This pier was built in 1858 by the Somerset Central Railway. Soon afterwards, in 1860, a steamer service to Wales was inaugurated, but it was never a commercial success, and ended in 1888. Burnham-on-Sea railway station was the terminus of the Burnham branch of the Somerset and Dorset Joint Railway. It opened in 1858, closed to scheduled passenger traffic in 1951, and stopped being used for excursions in 1962. The former Great Western Railway station is now known as Highbridge and Burnham. A second pier, built of concrete between 1911 and 1914, is claimed to be the shortest pier in Britain.
The Brighton Marine Palace and Pier is a pleasure pier in Brighton, England. It is generally known as the Palace Pier for short, but has been informally renamed Brighton Pier since 2000 by its owners, the Noble Organisation, in an attempt to suggest that it is Brighton’s only pier. The West Pier was its rival but was closed in 1975 and was subsequently severely damaged by fires and storms, with the remaining iron structure being partially demolished in 2010.
North Pier – Blackpool
North Pier is the oldest and largest of the three coastal piers in Blackpool, England. It has been designated by English Heritage as a Grade II listed building. The pier’s name derives from the fact that it is the northernmost of Blackpool’s three piers. It is actually located only about 400 metres to the north of Blackpool Tower which acts as a rough representative of Blackpool’s midpoint. The sea front is particularly straight and flat and so the pier’s 500-metre length simply extends at a right angle to the coastline, more or less level with the promenade. There previously was an admission charge of 50 pence to access the board-walk section of the pier before 5:30pm, but it is now free admission. North Pier was heavily adapted during the last quarter of the nineteenth century; both the “head” of the pier (the extreme seaward end) and the connection with the shore were widened to include music performance facilities and shops. The facilities, although repaired or reconstructed as necessary, remained much the same until the 1960s when the “Merrie England Bar” and an amusement arcade were constructed at the shore end of the pier. By this point, the pier had long since ceased to have any nautical use, but the jetty section was adapted for use as a helicopter pad in the late 1980s. A small tramway was also added to ease access to the views and facilities of the pierhead.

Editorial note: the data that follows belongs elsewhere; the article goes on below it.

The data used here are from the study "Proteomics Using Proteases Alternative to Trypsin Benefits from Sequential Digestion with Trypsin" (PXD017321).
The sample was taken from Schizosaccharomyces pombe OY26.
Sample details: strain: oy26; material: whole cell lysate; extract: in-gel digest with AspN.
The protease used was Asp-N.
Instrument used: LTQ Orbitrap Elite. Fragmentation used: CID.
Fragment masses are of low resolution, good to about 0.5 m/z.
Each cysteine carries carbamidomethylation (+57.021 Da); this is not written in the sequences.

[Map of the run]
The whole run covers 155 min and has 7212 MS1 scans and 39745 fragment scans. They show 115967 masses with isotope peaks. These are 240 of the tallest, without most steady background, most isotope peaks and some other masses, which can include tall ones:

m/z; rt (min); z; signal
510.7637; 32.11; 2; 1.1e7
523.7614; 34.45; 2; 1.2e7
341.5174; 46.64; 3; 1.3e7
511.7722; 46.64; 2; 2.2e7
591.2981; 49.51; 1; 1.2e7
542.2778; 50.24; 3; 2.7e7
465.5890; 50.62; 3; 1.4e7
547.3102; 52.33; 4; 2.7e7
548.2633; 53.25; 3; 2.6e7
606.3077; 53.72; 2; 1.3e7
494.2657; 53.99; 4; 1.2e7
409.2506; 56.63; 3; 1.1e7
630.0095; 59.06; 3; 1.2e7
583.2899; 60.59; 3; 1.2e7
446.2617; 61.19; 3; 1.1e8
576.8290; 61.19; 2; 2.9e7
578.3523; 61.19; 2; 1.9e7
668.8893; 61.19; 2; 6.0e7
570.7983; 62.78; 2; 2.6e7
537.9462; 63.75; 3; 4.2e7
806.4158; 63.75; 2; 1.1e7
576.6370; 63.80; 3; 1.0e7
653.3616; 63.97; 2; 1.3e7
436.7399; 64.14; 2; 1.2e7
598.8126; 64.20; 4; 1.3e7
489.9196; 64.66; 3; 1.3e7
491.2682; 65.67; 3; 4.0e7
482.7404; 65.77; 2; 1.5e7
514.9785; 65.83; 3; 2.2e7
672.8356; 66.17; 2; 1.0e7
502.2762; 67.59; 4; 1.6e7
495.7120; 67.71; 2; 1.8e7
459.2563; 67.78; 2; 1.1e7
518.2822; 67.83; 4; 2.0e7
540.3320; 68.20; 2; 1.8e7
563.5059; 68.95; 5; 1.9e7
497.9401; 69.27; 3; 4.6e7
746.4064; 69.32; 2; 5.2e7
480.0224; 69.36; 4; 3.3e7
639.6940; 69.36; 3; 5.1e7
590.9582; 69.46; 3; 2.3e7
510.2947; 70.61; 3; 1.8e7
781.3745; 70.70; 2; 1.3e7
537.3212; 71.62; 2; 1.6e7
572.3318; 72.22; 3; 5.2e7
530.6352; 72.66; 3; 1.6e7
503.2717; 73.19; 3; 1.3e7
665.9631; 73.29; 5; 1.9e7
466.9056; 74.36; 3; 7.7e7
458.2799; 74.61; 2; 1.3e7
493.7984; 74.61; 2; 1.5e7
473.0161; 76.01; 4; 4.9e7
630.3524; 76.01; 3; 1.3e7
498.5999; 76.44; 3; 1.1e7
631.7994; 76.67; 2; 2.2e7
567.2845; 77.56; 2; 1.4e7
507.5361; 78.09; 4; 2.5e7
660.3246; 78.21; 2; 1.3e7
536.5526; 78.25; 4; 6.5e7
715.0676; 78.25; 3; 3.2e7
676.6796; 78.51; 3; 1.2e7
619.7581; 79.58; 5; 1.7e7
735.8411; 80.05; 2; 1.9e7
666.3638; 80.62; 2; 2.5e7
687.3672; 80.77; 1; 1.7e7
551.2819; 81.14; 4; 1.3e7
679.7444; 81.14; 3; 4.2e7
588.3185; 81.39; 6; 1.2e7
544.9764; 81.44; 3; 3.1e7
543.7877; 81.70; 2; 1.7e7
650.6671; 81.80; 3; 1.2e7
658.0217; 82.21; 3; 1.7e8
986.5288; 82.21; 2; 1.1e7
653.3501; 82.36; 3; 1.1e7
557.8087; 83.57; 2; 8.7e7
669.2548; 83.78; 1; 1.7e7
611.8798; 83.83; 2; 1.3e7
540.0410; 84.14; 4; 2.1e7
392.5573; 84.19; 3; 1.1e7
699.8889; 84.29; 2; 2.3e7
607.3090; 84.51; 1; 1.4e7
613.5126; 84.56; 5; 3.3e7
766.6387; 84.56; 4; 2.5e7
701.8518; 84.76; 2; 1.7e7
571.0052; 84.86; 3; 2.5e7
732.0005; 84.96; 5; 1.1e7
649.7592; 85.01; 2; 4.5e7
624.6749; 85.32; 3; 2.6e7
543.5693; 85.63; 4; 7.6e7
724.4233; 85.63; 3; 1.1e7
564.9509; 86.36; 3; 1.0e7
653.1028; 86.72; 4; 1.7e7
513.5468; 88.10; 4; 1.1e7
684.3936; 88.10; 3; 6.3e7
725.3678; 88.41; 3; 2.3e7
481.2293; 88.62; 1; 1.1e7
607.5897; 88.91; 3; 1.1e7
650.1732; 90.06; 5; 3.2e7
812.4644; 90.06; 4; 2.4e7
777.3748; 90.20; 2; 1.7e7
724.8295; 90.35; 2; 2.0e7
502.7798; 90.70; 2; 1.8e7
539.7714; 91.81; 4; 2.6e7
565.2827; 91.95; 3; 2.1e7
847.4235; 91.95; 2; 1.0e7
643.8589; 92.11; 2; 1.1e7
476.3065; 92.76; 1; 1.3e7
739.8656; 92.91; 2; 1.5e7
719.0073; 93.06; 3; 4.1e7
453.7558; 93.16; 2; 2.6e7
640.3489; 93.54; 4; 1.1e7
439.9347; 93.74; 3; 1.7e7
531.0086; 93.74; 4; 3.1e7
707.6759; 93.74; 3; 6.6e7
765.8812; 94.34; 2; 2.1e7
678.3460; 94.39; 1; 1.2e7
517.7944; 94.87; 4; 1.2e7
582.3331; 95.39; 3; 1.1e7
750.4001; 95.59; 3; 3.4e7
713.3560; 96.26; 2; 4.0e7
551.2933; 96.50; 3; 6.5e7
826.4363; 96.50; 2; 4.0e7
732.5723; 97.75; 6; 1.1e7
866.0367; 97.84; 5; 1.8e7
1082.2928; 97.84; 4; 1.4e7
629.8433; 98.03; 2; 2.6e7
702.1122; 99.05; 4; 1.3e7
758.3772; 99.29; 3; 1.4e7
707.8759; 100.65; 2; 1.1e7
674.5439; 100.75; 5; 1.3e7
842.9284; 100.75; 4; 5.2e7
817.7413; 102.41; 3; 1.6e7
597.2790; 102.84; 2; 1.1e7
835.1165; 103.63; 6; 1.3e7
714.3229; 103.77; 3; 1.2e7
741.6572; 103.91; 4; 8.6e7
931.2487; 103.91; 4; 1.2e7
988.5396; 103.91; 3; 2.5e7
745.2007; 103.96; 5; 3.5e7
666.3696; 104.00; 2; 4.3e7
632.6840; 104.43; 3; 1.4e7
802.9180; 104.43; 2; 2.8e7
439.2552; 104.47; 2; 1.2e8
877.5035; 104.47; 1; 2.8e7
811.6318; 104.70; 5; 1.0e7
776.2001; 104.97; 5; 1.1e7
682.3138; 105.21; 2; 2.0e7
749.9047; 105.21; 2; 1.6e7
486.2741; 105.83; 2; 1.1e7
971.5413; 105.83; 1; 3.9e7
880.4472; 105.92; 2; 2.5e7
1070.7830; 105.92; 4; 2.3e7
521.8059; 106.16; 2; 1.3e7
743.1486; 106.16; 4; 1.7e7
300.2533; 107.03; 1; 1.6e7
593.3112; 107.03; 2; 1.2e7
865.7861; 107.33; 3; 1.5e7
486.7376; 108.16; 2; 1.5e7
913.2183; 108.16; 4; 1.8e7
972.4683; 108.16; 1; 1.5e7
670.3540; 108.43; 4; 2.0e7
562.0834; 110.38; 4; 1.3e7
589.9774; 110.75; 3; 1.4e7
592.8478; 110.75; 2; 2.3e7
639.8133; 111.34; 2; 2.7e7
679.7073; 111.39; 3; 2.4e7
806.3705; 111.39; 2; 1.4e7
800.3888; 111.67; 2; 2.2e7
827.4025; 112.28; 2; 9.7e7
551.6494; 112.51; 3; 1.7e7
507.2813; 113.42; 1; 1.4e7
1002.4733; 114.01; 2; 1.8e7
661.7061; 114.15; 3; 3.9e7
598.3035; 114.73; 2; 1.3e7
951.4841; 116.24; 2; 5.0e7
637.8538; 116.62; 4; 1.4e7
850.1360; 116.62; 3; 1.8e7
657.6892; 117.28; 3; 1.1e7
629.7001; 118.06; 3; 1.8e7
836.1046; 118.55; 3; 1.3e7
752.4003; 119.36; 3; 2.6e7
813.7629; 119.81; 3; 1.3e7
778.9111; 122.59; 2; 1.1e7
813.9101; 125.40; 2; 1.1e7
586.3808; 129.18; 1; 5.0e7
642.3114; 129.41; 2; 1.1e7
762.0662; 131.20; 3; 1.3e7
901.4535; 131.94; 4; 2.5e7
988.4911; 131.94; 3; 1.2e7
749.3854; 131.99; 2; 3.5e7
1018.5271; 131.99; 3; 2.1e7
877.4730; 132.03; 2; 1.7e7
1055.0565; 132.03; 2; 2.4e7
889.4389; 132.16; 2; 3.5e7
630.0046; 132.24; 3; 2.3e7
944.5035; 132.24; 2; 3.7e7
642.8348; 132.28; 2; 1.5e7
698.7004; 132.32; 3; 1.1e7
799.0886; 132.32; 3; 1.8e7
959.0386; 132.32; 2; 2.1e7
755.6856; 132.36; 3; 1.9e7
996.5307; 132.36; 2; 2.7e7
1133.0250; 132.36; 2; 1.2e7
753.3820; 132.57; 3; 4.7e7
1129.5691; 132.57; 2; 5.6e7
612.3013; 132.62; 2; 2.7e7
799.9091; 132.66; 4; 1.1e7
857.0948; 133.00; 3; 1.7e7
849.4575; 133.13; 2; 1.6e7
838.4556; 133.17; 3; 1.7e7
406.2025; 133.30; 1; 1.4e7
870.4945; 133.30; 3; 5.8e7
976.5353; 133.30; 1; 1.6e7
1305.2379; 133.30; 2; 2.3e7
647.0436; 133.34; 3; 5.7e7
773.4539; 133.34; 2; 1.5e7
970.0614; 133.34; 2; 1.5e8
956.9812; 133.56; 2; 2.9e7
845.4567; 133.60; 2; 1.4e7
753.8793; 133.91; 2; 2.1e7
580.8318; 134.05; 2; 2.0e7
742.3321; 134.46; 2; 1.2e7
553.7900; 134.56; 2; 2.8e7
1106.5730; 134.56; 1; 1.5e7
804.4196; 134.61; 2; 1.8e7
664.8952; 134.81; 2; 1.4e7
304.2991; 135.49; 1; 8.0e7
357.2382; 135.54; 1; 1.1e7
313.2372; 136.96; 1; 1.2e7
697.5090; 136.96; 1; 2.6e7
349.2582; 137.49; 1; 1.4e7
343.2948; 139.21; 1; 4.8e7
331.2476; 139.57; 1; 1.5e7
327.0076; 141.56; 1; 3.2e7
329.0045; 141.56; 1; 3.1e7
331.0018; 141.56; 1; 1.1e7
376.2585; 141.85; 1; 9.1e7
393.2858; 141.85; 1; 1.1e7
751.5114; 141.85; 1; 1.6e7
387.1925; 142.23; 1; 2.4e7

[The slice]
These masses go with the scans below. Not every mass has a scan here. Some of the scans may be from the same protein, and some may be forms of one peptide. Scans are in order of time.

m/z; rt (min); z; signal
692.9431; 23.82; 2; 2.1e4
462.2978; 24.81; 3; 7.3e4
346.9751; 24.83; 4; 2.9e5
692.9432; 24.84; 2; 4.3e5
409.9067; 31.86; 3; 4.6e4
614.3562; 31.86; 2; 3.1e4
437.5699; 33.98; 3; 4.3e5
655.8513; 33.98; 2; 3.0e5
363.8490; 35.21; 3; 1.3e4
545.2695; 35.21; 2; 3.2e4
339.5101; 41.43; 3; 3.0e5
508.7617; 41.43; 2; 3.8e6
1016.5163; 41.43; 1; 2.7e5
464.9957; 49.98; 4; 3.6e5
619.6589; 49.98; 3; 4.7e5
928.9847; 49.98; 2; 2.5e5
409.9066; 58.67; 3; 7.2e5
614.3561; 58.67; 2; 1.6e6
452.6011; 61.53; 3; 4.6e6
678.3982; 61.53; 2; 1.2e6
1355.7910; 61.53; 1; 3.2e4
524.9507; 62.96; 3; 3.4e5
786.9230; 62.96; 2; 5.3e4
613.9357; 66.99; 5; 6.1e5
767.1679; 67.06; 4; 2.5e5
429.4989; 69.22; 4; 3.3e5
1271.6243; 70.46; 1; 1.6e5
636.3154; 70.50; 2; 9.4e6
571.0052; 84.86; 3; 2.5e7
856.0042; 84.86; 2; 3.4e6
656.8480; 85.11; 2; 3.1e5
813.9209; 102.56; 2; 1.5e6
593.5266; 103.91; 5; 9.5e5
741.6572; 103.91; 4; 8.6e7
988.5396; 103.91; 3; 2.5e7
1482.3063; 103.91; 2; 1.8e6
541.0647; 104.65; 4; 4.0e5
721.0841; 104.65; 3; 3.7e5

Some content and picture repurposed from Wikipedia.
What’s your favorite pier in Britain? Have you been there? Let us know in the comments!